# Slightly finer topology vs a quasi-component

Let $$(X,\tau)$$ be a topological space, and let $$Q$$ be a quasi-component of $$X$$. Let $$S$$ be a subset of $$X\setminus Q$$. Then is $$Q$$ necessarily a quasi-component of $$X$$ in the topology generated by $$\tau\cup\{S\}$$?

• For reference, the quasi-component of a point is the intersection of all clopen sets containing that point. en.wikipedia.org/wiki/Connected_space#Connected_components It is usually best to explain such background concepts when posting on MathOverflow. Commented Dec 12, 2018 at 20:30
• @JoelDavidHamkins yes that is correct. thank you for this background. I thought of this problem and found it very difficult to solve. It it helps, assume spaces are separable metric. This will mean each quasi-component is the intersection of a decreasing countable sequence of clopen sets. Commented Dec 14, 2018 at 0:04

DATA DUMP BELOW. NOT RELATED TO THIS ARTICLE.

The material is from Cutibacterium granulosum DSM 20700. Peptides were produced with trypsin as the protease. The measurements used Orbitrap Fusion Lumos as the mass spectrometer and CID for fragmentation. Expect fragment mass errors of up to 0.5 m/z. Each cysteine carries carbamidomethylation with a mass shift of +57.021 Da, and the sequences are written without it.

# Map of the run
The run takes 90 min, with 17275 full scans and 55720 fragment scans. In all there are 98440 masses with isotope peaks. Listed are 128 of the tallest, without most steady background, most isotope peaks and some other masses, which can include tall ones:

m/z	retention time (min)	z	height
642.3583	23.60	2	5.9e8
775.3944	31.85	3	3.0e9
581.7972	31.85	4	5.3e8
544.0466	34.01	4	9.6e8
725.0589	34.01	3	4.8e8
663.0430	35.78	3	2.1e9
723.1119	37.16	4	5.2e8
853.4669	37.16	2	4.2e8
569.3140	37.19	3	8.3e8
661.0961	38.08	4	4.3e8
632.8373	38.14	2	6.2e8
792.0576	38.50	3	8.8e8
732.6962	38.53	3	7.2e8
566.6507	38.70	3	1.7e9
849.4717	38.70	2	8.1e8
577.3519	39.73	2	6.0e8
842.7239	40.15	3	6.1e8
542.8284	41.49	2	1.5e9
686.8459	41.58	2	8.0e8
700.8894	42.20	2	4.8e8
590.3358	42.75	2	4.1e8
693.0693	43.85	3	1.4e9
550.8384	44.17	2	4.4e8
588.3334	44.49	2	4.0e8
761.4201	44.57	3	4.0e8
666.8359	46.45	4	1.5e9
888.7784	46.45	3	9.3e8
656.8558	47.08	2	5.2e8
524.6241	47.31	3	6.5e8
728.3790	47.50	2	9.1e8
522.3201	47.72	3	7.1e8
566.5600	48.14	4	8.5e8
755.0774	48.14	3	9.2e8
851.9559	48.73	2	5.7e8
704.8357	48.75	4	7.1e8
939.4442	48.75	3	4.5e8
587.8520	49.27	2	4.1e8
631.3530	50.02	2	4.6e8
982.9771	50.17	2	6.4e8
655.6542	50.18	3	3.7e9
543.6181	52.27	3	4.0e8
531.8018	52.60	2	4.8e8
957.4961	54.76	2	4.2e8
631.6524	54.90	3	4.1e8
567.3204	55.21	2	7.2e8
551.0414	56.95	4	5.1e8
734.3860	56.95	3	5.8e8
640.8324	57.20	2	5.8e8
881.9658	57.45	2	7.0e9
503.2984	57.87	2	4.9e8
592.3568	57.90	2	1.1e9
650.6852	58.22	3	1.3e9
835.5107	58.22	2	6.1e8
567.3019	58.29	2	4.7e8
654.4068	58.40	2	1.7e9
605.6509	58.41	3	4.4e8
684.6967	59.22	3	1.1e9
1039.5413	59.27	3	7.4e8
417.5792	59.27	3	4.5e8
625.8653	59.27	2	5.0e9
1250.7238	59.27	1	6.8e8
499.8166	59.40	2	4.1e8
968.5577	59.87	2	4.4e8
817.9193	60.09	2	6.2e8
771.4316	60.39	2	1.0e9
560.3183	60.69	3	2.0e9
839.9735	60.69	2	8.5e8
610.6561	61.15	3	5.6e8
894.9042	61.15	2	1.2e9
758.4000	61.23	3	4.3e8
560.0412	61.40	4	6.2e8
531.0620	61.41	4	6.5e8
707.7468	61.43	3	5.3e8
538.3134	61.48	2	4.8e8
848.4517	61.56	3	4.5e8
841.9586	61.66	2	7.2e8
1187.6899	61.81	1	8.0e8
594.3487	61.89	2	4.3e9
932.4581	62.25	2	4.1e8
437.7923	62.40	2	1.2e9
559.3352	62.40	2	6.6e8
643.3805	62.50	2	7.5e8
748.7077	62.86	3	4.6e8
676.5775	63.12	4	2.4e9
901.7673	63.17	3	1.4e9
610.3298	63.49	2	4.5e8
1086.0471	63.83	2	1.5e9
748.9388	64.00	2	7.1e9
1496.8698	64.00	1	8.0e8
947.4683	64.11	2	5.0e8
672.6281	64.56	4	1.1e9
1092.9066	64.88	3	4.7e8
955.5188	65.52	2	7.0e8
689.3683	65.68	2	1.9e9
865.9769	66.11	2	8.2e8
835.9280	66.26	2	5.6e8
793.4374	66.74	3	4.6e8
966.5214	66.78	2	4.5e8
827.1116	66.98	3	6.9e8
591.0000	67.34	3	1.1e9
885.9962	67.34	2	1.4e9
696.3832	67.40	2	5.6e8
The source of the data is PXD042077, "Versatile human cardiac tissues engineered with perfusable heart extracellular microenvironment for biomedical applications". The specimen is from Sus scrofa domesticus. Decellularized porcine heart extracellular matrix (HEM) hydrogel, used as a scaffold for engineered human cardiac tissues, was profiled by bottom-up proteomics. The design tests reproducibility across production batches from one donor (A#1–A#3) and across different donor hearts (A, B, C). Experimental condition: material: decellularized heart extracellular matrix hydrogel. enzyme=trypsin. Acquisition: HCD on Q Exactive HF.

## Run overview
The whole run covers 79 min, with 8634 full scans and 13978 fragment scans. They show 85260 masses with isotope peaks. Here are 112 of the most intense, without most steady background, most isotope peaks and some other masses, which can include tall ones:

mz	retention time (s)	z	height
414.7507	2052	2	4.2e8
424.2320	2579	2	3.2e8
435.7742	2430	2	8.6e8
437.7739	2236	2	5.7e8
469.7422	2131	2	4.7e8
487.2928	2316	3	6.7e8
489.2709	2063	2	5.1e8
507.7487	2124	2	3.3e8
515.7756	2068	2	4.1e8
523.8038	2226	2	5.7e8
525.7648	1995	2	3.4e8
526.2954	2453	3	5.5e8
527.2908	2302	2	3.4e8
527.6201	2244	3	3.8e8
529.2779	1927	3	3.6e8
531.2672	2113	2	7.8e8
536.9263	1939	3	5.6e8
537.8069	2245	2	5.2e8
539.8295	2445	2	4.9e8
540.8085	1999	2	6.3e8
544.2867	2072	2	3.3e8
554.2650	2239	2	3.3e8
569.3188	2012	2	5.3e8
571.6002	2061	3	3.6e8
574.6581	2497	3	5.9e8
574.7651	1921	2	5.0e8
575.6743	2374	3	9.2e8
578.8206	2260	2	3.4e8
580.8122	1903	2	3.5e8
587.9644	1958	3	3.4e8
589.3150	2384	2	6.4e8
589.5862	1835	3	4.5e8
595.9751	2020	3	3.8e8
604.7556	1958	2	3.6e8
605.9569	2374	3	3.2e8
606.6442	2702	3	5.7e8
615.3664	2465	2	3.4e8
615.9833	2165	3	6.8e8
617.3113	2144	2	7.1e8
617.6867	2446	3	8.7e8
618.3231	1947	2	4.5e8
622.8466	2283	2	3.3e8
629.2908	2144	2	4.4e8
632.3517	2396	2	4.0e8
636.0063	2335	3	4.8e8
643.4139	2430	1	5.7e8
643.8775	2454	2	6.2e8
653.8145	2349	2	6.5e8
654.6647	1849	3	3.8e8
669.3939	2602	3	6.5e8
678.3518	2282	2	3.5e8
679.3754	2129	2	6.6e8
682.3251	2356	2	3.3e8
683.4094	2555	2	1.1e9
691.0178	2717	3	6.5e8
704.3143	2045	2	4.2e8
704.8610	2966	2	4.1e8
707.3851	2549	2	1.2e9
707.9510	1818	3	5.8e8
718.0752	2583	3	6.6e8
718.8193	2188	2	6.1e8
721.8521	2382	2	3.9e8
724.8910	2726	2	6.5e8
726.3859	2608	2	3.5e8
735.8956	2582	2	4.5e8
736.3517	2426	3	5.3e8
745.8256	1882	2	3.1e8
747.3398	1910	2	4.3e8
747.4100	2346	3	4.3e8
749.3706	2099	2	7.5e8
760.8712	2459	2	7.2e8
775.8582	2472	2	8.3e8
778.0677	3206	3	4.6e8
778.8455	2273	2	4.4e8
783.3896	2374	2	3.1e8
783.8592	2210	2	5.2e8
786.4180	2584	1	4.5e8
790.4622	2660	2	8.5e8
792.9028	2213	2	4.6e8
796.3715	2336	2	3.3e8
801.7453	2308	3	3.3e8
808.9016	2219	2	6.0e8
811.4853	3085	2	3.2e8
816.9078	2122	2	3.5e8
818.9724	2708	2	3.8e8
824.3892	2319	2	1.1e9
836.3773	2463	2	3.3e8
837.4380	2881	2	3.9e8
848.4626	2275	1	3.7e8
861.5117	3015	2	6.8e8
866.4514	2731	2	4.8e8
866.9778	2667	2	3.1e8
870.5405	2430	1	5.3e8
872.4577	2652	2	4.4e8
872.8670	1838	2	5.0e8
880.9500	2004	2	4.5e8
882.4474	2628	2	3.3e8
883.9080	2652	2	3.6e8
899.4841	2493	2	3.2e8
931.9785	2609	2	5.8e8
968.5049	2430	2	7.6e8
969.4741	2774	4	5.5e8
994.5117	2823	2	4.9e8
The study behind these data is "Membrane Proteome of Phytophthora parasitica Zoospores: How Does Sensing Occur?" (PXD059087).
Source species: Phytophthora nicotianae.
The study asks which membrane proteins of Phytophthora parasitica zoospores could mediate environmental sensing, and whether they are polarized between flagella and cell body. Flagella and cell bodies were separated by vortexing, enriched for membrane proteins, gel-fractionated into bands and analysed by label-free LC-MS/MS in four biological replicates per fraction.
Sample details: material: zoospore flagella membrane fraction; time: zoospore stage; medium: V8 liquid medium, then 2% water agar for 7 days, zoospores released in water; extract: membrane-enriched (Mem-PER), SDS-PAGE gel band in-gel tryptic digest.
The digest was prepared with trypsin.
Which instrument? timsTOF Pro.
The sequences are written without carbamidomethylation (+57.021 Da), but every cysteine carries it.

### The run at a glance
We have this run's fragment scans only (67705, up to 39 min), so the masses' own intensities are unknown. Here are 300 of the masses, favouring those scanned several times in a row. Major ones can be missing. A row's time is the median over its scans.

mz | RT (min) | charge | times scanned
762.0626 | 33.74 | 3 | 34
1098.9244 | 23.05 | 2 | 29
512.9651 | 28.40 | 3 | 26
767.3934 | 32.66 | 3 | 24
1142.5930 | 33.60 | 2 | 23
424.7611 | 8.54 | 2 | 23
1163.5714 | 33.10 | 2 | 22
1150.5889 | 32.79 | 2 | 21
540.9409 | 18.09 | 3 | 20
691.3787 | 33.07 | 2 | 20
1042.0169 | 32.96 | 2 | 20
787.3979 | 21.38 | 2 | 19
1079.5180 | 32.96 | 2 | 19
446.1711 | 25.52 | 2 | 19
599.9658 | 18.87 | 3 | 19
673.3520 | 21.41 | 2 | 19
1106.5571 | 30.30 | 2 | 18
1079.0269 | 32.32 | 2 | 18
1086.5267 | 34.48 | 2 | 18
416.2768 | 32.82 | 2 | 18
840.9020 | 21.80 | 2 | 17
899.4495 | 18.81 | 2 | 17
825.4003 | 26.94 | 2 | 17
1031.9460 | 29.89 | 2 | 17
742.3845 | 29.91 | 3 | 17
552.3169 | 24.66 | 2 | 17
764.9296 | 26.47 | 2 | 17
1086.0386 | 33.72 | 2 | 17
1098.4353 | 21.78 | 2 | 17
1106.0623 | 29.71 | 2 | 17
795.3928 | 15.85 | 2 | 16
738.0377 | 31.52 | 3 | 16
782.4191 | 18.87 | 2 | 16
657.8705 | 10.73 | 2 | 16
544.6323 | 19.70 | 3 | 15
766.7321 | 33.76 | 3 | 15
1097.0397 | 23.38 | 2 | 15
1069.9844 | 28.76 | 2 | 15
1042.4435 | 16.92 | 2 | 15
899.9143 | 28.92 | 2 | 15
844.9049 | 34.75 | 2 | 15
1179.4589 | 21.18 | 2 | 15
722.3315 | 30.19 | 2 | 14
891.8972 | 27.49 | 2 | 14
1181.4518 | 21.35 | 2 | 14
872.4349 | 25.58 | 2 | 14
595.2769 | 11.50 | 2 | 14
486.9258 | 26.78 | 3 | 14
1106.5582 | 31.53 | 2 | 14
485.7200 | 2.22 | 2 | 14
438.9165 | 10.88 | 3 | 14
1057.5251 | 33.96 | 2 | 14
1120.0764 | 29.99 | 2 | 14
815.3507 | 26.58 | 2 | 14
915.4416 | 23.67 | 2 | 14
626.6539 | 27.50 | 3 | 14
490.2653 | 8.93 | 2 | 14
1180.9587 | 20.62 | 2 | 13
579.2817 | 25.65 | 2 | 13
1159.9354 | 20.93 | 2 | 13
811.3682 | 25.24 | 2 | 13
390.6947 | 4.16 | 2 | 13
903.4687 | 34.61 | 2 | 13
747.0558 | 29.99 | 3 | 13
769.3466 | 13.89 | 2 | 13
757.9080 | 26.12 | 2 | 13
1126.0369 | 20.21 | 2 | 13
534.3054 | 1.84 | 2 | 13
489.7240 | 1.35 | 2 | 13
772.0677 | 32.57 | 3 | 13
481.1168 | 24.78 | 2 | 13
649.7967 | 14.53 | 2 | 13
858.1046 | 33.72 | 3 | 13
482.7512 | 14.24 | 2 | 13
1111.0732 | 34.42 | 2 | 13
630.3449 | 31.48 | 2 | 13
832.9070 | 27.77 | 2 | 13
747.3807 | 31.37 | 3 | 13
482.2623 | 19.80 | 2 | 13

• You need to add an assumption which will avoid triviality: let $\ (X\ \tau)\$ be disconnected. Commented Dec 15, 2018 at 3:19

Let $$X$$ be the subspace of the plane given by $$X = \{ (\frac{1}{n},y) : n = 1, 2, \cdots,\ 0 \leq y \leq 1 \} \cup \{(0,0),(0,1)\}$$, and let $$S = \{ \frac{1}{n} : n = 1, 2, \cdots\} \times \{\frac{1}{2}\}$$. Then the quasi-component of $$(0,0)$$ in $$X$$ is $$\{(0,0),(0,1)\}$$ but in the topology generated by $$X$$ and $$S$$ the quasi-component of $$(0,0)$$ is $$\{(0,0)\}$$.
In fact, if $$X$$ is a normal space and $$Q$$ is a disconnected quasi-component, then there is a subset $$S$$ of $$X \setminus Q$$ such that $$Q$$ is not a quasi-component of the topology generated by adding $$S$$ to the topology of $$X$$. For this let $$(H,K)$$ be a disconnection of $$Q$$. Then $$H$$ and $$K$$ are disjoint closed subsets of $$X$$. Let $$U$$ and $$V$$ be disjoint open subsets of $$X$$ such that $$H \subseteq U$$ and $$K \subseteq V$$. Let $$S = X \setminus (U \cup V)$$.